Although Merrick Garland’s nomination to the Supreme Court faces an uncertain fate in the Senate, more Americans say they favor (46%) than oppose (30%) Garland’s confirmation to the high court. About a quarter (24%) offer no opinion.
Before President Obama nominated Garland on March 16, Senate Republican leaders had vowed to not consider anyone Obama chose, saying the confirmation of a new justice should wait until after a new president takes office. Senate Republican leader Mitch McConnell reaffirmed that position after Obama’s selection of Garland.
Last month, 56% of the public said the Senate should hold hearings and vote on Obama’s choice to replace Justice Antonin Scalia, who died Feb. 13; 38% said the Senate should not hold hearings until the next president selects a nominee.
Partisan differences over Garland’s confirmation are wider than for Obama’s previous court nominees, Elena Kagan and Sonia Sotomayor. Currently, 70% of Democrats say the Senate should confirm Garland to the Supreme Court, compared with just 22% of Republicans.
The latest national survey by Pew Research Center, conducted March 17-27 among 2,254 adults, finds that a majority (56%) says the choice of the next Supreme Court justice is very important to them personally. That is little changed from last month (57%), but much higher than in April 2010 (40%), before Obama named Kagan as the replacement for Justice John Paul Stevens, who retired.
Among those who have heard a lot about Garland’s nomination – 32% of the public – 61% favor his confirmation, while 33% are opposed (6% offer no opinion). Among the majority of the public who have heard little or nothing about his selection, opinion is more mixed: 39% say the Senate should confirm Garland, 28% say it should not, while 33% do not express an opinion.
Blacks are far more likely than whites to say the Senate should confirm Garland to the high court (62% vs. 43%). In addition, there are educational differences in opinions about his nomination. Majorities of those with postgraduate degrees (62%) and college degrees (54%) favor Garland’s confirmation, compared with just 42% of those with less education. Opposition to Garland is similar across educational groups, but those with less education are less likely to express an opinion.
Views of Supreme Court nominees, present and past
Opinion about Garland’s nomination is similar to views of Sotomayor shortly after Obama nominated her to the court in June 2009. At that time, 50% said the Senate should confirm Sotomayor, while 25% said it should not (25% said they did not know).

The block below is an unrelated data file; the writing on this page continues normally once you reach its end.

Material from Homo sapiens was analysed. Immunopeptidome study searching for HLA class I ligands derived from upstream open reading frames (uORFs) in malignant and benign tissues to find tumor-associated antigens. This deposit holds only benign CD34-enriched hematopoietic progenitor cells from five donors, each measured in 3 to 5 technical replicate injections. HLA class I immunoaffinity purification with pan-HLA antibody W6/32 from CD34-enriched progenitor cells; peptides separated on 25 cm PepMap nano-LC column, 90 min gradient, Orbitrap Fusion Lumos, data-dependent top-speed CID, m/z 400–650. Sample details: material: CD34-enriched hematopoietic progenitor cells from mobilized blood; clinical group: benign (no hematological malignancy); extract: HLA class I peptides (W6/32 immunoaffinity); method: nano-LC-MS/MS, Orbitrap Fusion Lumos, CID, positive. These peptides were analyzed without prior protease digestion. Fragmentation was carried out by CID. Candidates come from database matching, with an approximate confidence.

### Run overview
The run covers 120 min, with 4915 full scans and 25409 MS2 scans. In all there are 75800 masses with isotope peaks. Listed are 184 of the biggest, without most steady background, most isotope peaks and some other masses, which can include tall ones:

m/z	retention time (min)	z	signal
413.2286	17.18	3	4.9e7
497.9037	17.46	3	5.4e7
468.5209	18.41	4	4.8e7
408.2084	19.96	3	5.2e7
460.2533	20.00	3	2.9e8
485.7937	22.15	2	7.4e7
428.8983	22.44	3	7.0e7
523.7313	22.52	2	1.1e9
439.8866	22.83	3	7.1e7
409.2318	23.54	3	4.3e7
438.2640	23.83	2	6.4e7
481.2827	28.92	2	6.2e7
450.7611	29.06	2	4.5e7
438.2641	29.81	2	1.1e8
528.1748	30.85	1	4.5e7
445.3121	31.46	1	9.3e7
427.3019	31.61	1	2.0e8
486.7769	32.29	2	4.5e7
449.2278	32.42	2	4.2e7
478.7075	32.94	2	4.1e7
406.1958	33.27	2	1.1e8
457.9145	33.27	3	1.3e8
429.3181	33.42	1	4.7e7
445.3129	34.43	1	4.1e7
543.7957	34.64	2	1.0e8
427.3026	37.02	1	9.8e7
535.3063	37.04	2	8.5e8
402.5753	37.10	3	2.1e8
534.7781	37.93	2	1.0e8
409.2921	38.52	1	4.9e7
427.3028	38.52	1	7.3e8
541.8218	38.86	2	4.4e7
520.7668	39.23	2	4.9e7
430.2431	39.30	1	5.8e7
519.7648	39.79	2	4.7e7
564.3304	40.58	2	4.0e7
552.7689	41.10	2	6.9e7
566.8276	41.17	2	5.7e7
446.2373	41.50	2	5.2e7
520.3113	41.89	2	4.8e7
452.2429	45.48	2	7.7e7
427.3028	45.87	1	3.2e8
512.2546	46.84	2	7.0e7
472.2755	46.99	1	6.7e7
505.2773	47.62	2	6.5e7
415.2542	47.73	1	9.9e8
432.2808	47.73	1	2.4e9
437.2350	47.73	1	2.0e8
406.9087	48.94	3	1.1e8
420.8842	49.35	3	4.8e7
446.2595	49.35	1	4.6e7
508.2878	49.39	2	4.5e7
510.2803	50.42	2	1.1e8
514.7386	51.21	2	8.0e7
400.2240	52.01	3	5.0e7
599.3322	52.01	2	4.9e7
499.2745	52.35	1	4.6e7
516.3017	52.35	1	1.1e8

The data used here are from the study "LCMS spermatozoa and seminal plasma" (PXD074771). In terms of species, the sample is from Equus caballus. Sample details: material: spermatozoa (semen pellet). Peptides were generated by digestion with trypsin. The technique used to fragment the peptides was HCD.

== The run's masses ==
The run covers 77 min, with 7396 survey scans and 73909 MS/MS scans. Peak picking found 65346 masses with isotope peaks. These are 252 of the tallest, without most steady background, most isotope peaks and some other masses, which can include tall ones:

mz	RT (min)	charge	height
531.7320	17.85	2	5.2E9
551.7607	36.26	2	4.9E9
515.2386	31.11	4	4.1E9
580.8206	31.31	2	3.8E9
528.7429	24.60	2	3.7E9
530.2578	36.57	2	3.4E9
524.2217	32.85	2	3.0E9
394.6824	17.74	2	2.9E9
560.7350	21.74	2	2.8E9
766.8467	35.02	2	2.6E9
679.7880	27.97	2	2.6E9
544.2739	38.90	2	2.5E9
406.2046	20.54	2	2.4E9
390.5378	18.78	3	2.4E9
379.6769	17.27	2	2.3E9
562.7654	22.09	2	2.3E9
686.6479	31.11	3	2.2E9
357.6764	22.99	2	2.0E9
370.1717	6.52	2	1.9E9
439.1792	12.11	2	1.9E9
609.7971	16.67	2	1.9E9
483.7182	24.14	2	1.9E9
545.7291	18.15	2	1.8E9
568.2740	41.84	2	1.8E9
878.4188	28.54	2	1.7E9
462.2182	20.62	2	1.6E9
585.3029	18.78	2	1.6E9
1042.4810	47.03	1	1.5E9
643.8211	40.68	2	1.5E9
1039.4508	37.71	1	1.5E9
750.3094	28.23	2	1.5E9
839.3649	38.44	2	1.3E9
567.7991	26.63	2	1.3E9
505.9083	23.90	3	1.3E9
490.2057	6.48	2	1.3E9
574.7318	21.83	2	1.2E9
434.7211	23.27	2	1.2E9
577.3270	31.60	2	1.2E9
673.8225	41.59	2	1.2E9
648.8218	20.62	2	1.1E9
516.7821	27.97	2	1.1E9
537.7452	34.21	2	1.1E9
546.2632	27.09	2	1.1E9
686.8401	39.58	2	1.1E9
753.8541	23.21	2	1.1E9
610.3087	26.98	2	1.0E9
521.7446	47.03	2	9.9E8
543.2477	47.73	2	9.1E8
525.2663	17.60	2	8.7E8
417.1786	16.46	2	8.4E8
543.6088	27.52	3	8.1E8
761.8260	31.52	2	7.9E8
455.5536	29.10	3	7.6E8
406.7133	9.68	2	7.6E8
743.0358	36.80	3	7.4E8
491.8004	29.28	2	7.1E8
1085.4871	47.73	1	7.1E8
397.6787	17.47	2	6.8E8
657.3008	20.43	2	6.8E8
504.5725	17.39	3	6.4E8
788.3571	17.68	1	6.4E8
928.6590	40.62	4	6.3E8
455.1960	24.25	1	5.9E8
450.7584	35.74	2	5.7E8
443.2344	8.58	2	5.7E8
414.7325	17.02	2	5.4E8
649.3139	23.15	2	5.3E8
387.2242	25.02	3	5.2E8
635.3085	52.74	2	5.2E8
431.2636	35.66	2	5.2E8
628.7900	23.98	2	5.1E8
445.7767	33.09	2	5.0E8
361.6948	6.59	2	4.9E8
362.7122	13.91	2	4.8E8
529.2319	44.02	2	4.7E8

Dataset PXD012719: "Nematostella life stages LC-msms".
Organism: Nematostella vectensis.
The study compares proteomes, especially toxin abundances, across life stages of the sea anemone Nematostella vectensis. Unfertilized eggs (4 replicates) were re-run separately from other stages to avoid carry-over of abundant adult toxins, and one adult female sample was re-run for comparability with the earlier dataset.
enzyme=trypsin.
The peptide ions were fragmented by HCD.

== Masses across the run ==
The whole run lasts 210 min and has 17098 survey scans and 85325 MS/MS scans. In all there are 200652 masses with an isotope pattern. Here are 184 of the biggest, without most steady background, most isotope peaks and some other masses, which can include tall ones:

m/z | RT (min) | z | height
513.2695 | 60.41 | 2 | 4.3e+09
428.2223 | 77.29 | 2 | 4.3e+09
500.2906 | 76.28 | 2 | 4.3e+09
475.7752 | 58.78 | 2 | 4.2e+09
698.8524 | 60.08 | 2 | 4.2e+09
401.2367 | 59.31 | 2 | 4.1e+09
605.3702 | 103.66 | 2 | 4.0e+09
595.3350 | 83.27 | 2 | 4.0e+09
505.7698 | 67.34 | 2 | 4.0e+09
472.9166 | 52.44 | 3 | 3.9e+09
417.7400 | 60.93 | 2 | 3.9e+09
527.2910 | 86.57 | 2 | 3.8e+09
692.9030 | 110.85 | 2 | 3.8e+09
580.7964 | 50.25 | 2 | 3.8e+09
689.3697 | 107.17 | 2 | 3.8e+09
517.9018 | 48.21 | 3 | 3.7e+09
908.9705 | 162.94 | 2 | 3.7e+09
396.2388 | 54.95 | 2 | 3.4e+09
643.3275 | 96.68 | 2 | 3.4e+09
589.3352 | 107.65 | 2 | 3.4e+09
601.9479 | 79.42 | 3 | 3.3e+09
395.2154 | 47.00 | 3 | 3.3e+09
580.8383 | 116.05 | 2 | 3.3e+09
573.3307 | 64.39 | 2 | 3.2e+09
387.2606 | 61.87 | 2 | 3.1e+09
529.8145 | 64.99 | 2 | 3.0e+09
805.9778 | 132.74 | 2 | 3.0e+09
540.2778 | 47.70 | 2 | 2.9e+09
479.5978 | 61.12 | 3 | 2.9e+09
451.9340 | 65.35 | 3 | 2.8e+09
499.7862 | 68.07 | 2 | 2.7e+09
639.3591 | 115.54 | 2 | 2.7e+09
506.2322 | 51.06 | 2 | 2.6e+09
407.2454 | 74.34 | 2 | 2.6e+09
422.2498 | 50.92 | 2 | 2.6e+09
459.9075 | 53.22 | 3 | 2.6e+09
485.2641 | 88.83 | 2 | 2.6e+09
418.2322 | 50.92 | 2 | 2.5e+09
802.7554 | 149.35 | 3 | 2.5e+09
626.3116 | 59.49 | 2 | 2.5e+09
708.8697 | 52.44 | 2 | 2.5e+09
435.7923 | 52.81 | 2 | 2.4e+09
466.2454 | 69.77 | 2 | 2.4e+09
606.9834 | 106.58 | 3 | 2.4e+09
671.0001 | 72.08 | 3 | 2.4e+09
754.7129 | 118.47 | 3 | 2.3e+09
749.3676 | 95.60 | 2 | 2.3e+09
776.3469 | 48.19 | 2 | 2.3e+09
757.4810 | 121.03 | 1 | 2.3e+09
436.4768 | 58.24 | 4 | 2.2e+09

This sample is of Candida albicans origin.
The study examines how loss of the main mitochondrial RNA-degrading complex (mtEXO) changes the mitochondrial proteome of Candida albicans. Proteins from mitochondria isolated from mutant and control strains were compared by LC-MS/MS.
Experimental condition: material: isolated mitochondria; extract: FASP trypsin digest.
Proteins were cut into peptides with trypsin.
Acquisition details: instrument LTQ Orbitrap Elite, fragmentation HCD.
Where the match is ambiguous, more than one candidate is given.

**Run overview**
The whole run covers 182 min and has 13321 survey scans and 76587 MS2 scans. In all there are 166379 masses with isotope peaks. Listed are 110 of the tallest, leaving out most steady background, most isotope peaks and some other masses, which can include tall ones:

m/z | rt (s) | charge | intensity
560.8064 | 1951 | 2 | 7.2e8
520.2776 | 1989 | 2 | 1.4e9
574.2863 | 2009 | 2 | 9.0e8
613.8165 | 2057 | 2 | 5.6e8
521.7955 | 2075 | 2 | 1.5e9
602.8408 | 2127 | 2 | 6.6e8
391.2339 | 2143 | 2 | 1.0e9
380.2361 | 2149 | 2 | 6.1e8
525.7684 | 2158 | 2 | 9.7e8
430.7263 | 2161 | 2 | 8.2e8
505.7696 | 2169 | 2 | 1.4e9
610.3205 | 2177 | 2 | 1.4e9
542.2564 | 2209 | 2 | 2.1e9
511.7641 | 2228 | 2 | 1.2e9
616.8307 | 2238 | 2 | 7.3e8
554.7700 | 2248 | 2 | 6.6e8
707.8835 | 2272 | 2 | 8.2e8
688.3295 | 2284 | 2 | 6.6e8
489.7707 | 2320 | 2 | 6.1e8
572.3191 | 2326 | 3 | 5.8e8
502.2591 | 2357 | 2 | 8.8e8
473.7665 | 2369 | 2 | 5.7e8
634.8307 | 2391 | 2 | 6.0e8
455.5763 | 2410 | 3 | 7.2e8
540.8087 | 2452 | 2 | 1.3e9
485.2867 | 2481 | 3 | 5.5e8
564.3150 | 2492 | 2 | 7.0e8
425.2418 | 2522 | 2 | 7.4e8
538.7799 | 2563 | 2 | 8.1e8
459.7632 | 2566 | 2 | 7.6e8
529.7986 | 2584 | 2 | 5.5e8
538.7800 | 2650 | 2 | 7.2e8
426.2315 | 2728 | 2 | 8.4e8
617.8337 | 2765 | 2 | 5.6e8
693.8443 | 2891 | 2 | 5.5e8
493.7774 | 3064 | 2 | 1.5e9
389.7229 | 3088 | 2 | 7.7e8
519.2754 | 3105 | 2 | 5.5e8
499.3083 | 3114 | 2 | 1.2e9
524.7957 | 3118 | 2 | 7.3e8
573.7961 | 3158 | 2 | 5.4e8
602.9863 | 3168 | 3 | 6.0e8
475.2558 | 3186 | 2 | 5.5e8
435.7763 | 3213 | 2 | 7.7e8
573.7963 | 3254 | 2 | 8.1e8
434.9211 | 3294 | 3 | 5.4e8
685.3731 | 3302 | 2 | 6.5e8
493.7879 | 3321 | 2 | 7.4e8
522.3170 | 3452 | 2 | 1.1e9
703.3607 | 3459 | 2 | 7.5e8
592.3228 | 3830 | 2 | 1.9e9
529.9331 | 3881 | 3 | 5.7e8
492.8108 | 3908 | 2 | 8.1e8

Kagan, nominated by Obama in May 2010, was initially not as well-known as either Garland or Sotomayor. Nearly half (46%) expressed no opinion of Kagan’s confirmation, nearly double the shares not offering an opinion of Garland (24%) or Sotomayor. Overall, 33% said the Senate should confirm Kagan, while 21% were opposed.
In November 2005, the public generally favored the Senate confirmation of Samuel Alito, George W. Bush’s choice for the Supreme Court (40% favored vs. 23% opposed), though a relatively large share (37%) had no opinion. Bush nominated Alito after withdrawing the nomination of Harriet Miers, who drew opposition from Democrats and engendered little enthusiasm among Republicans. In October 2005, 33% favored Miers’ confirmation, while 27% were opposed; 40% expressed no opinion.
In September of that year, when John Roberts was being considered for Chief Justice, 35% said the Senate should confirm him, while 19% were opposed; nearly half (46%) had no opinion.
While there have been substantial partisan differences in opinions about Supreme Court nominees going back more than a decade, the 48-percentage point gap in opinions about Garland is the widest since Roberts’ selection more than a decade ago.
The differences between views of Sotomayor and Garland, who were similarly well-known at the time they were nominated, are notable. Democrats’ views of Garland are almost identical to their opinions about Sotomayor in 2009 (70% favor his confirmation vs. 69% for Sotomayor). Among Republicans, support for Garland is eight percentage points lower than for Sotomayor (22% now vs. 30% then), while opposition is 14 points higher (58% now vs. 44% then).
Choice of next Supreme Court justice considered ‘very important’
A majority of Americans (56%) say the choice of the next Supreme Court justice is very important to them personally, little changed from when it was asked last month in the wake of Antonin Scalia’s passing (57%).
Republicans (63%) are more likely than Democrats (56%) to say they consider the choice of the next Supreme Court to be very important to them personally. But nearly identical shares of liberal Democrats (67%) and conservative Republicans (68%) say the choice of the next Supreme Court justice is very important to them.
As noted in the February report on opinions about the Senate’s handling of Obama’s court pick, young people are less likely than older adults to attach great importance to the choice of a Supreme Court nominee; similarly, there are educational differences in opinions about the importance of a court nominee.